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Aqualog - our blog about water

Wisconsin's Water Library brings you AquaLog - a place the library will share information and news about water science.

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About WATER

This guide was developed for use by UW-Madison faculty, staff, and students to assist in their pursuit of water research. Water is a cross-disciplinary topic so many types of resources are provided in the fields and departments of Agriculture, Biochemistry, Ecology, Food Science, Education, Chemical Engineering, Biological Engineering, Environmental Science and more.

Credits

This Water Research Guide was developed with the help of Jennifer Champoux, Amy De Simone and Peter Rudrud.

Aquatic Sciences News

What's Eating Freshwater Ports?

Research Leads to Answer and to National Award

By Moira Harrington

It’s a mystery to set a coastal engineer’s heart aflame. Why are the steel piers, cofferdams, pilings and walls that form the bones of the largest port on the Great Lakes—the Duluth-Superior Port—corroding at an accelerated rate? The plot thickens when you consider that the corrosion levels were significantly higher than typically seen in fresh water and that other Great Lakes ports had not yet seen evidence of this in their own structures.

In fact, this mystery has set Gene Clark’s ticker racing as he teamed with colleagues to get to the bottom of this premature, extensive and costly infrastructure failure mechanism. Pits and holes, some as large as a softball, dot the harbor structures. The first assessments identified 13 miles of corroded steel sheet piling and structures requiring replacement, estimated at $1,500 per lineal foot or $120 million in all.

The Duluth-Superior Port annually moves more tonnage than any other Great Lakes port. The projected value is $12.6 billion, supplying 73,719 jobs and representing $3.2 billion in personal income (figures from a 2011 study by Martin Associates). Something had to be done!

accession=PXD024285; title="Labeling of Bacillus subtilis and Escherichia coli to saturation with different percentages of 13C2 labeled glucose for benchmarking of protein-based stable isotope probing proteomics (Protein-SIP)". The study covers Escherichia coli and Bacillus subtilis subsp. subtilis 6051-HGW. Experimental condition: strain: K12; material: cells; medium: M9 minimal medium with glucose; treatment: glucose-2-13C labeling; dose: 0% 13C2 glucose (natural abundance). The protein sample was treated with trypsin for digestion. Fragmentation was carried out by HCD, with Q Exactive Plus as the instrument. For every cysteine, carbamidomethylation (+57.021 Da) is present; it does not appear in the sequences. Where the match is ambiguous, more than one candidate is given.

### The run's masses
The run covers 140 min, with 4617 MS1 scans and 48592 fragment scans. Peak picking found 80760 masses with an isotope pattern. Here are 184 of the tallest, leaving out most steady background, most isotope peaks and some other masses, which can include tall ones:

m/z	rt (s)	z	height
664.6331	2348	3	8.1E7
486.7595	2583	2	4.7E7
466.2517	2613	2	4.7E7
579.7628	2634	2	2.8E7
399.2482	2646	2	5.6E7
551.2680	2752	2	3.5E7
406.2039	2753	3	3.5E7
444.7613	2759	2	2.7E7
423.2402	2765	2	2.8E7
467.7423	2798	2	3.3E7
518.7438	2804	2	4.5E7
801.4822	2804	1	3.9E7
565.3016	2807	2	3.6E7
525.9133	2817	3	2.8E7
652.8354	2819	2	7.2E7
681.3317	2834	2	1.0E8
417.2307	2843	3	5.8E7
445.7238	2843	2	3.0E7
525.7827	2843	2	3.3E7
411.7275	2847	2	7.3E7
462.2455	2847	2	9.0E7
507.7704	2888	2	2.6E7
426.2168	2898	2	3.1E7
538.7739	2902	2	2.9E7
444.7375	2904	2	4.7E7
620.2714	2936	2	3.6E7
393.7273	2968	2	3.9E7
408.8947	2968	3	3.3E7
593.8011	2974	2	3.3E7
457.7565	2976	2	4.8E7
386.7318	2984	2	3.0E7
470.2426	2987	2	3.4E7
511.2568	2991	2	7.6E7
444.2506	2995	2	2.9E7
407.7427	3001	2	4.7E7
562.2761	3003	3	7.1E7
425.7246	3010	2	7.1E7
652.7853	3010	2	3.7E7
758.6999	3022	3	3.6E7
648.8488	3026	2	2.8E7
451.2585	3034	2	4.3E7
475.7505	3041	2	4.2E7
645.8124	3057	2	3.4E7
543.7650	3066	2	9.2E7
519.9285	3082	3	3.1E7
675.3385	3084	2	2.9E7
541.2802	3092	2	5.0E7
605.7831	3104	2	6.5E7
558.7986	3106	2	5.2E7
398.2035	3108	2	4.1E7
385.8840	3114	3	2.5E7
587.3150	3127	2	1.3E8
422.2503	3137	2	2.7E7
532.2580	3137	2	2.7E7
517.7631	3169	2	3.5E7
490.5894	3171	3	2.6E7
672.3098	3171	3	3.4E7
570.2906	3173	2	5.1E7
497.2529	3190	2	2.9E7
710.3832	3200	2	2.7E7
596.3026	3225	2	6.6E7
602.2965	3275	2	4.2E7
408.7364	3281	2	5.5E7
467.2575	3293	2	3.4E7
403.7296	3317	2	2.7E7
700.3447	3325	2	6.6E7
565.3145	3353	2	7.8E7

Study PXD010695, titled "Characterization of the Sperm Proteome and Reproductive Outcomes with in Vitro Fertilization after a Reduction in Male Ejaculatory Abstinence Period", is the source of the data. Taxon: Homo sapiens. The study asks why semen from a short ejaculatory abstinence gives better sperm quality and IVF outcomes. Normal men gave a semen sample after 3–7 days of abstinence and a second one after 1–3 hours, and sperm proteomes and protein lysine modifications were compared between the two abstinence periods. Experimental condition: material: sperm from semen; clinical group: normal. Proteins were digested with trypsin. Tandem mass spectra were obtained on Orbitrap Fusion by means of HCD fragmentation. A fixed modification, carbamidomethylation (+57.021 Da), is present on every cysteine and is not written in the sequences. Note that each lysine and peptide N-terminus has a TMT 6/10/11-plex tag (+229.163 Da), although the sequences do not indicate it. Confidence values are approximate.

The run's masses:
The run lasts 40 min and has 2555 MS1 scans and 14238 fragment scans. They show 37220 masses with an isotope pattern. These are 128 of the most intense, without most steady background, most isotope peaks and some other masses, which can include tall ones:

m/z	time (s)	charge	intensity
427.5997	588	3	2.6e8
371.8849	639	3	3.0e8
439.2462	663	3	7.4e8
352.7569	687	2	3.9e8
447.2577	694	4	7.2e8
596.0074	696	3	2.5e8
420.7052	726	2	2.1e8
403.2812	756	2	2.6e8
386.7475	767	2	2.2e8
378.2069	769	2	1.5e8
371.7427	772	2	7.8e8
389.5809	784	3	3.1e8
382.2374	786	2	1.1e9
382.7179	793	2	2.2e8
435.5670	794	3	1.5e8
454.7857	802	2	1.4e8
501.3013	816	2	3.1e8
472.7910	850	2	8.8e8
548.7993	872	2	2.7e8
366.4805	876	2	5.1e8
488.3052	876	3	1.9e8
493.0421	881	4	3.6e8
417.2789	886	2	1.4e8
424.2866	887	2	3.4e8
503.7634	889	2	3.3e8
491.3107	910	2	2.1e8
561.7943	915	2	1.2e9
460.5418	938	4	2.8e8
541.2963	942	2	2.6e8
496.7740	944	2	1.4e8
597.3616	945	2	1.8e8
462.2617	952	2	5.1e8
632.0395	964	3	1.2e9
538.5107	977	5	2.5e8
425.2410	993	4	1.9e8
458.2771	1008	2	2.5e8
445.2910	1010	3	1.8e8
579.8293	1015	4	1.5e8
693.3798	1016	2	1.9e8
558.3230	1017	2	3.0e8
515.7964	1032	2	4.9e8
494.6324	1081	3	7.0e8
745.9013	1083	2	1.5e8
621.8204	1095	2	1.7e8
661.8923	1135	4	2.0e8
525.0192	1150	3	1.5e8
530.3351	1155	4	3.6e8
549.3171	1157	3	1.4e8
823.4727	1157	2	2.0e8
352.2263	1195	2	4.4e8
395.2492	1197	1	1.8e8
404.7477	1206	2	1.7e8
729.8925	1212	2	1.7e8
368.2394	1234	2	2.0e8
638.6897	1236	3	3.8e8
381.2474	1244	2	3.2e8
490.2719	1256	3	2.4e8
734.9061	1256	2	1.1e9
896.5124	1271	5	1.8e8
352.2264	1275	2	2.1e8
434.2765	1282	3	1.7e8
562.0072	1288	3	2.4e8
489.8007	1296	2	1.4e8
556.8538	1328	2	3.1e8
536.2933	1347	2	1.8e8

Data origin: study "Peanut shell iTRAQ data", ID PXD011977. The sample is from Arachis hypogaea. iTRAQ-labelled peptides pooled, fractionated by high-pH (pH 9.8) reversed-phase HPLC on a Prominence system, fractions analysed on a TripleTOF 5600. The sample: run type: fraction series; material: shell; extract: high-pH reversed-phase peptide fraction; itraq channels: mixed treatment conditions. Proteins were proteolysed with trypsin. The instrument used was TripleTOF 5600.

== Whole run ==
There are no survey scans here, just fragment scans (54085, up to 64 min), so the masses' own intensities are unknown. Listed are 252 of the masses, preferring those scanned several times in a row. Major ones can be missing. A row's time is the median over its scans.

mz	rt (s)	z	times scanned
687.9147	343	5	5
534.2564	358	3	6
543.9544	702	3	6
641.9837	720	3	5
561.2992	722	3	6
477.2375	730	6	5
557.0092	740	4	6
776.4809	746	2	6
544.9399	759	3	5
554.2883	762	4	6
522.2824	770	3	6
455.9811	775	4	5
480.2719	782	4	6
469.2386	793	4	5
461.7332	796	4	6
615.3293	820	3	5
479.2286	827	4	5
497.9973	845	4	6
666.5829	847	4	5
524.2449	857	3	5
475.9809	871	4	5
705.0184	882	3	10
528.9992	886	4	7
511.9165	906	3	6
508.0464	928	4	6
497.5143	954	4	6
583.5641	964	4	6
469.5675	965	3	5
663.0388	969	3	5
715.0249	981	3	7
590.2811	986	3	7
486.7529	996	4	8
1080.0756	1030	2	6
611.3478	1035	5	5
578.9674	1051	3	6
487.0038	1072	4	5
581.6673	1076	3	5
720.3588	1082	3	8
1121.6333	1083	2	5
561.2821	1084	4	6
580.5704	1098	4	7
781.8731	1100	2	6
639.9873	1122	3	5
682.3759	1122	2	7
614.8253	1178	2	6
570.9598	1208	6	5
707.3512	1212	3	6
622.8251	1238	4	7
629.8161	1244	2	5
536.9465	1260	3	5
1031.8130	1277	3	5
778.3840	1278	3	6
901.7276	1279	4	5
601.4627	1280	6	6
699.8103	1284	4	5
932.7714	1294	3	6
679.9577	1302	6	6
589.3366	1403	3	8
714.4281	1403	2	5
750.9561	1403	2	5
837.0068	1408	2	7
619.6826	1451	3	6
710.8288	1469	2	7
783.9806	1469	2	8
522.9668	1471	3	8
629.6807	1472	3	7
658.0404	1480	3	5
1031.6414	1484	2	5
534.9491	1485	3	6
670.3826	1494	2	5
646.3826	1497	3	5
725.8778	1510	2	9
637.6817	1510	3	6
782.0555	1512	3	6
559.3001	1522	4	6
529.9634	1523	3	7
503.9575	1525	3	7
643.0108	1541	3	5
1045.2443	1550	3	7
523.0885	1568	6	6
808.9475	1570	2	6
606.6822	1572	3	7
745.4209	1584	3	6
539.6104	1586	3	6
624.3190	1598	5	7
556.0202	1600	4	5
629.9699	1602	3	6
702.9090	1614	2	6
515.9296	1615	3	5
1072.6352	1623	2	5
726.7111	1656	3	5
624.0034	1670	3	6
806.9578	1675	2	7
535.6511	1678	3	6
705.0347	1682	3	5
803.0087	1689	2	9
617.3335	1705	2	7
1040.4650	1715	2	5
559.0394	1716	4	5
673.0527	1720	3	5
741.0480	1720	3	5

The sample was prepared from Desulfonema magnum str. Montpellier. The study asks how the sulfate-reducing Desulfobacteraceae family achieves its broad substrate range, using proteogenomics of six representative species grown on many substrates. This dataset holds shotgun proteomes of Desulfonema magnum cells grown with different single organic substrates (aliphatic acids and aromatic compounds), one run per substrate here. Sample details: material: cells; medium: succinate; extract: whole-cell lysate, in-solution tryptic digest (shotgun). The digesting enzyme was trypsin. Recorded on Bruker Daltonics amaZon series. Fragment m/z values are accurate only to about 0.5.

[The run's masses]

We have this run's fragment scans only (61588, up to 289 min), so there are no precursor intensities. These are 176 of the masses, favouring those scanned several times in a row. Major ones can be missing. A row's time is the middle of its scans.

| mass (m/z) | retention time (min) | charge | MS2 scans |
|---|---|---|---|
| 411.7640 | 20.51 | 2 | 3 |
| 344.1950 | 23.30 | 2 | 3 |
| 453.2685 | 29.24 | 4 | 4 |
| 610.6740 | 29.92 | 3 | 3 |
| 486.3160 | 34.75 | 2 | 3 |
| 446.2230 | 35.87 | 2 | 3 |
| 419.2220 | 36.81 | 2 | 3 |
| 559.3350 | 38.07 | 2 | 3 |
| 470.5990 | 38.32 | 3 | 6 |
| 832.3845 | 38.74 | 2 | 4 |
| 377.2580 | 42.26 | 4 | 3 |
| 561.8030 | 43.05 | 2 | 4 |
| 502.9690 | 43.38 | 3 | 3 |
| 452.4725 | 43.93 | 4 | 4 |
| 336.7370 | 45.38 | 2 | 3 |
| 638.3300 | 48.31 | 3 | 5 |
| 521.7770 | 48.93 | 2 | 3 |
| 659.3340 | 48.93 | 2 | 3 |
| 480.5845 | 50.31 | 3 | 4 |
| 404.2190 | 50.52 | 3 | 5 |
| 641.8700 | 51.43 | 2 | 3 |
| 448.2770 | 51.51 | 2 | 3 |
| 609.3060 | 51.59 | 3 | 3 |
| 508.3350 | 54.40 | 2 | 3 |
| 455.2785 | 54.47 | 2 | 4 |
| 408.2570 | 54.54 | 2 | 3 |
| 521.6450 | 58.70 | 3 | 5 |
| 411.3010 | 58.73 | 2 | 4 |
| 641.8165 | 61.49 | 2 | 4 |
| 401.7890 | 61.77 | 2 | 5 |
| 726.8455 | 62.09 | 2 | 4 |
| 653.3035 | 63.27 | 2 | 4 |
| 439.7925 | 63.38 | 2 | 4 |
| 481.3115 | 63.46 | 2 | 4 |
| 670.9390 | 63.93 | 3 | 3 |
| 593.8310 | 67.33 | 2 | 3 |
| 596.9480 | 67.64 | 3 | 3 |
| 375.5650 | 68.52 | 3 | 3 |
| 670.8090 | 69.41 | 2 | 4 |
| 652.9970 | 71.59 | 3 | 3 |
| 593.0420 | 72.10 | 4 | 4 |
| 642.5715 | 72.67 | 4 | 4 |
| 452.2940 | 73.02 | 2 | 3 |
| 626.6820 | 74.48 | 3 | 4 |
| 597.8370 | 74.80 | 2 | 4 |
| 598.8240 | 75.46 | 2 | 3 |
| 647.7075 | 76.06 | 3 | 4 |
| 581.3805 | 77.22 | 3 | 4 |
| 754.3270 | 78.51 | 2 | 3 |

Read more.

photo: Corroding harbor structures at the Duluth-Superior Port posed an expensive mystery. Wisconsin Sea Grant's coastal engineer, Gene Clark, working with Minnesota Sea Grant and other partners, discovered both the cause and the solution.


Aquatic Invaders Backpack

Learn more.

The Aquatic Invaders Attack Pack is a rucksack filled with materials to help teach students and other groups about Great Lakes aquatic invasive species (AIS), the problems they cause and what can be done about them. Each pack includes preserved specimens of some of the most problematic AIS in the Great Lakes, rugged plastic fact sheets, a classroom guide and a USB flash drive containing 10 lesson plans created by the Great Lakes Sea Grant Network. The packs are designed to complement the Nab the Aquatic Invaders! website hosted by Illinois-Indiana Sea Grant. 

Wisconsin residents can borrow an Attack Pack for free from Wisconsin's Water Library. The Pack will be delivered to your local library via the Library Delivery Network of Wisconsin.

The Attack Packs were created by the UW Sea Grant Institute as part of a Great Lakes Sea Grant Network grant from the Great Lakes Restoration Initiative.

New Aquatic Sciences Video

Meta Sites

These sites have many links to water-related information.

Subject Guide

Anne Moser
Contact:
Wisconsin's Water Library

1975 Willow Drive, 2nd Floor

Madison, WI 53706-1177

608.262.3069
Website / Blog Page

UW-Madison Help

Water information is found in several libraries on campus. You may find useful resources and expert help at:

Wisconsin's Water Library

Steenbock Library (Agriculture and Life Sciences)

Wendt Library (Engineering)

Chemistry Library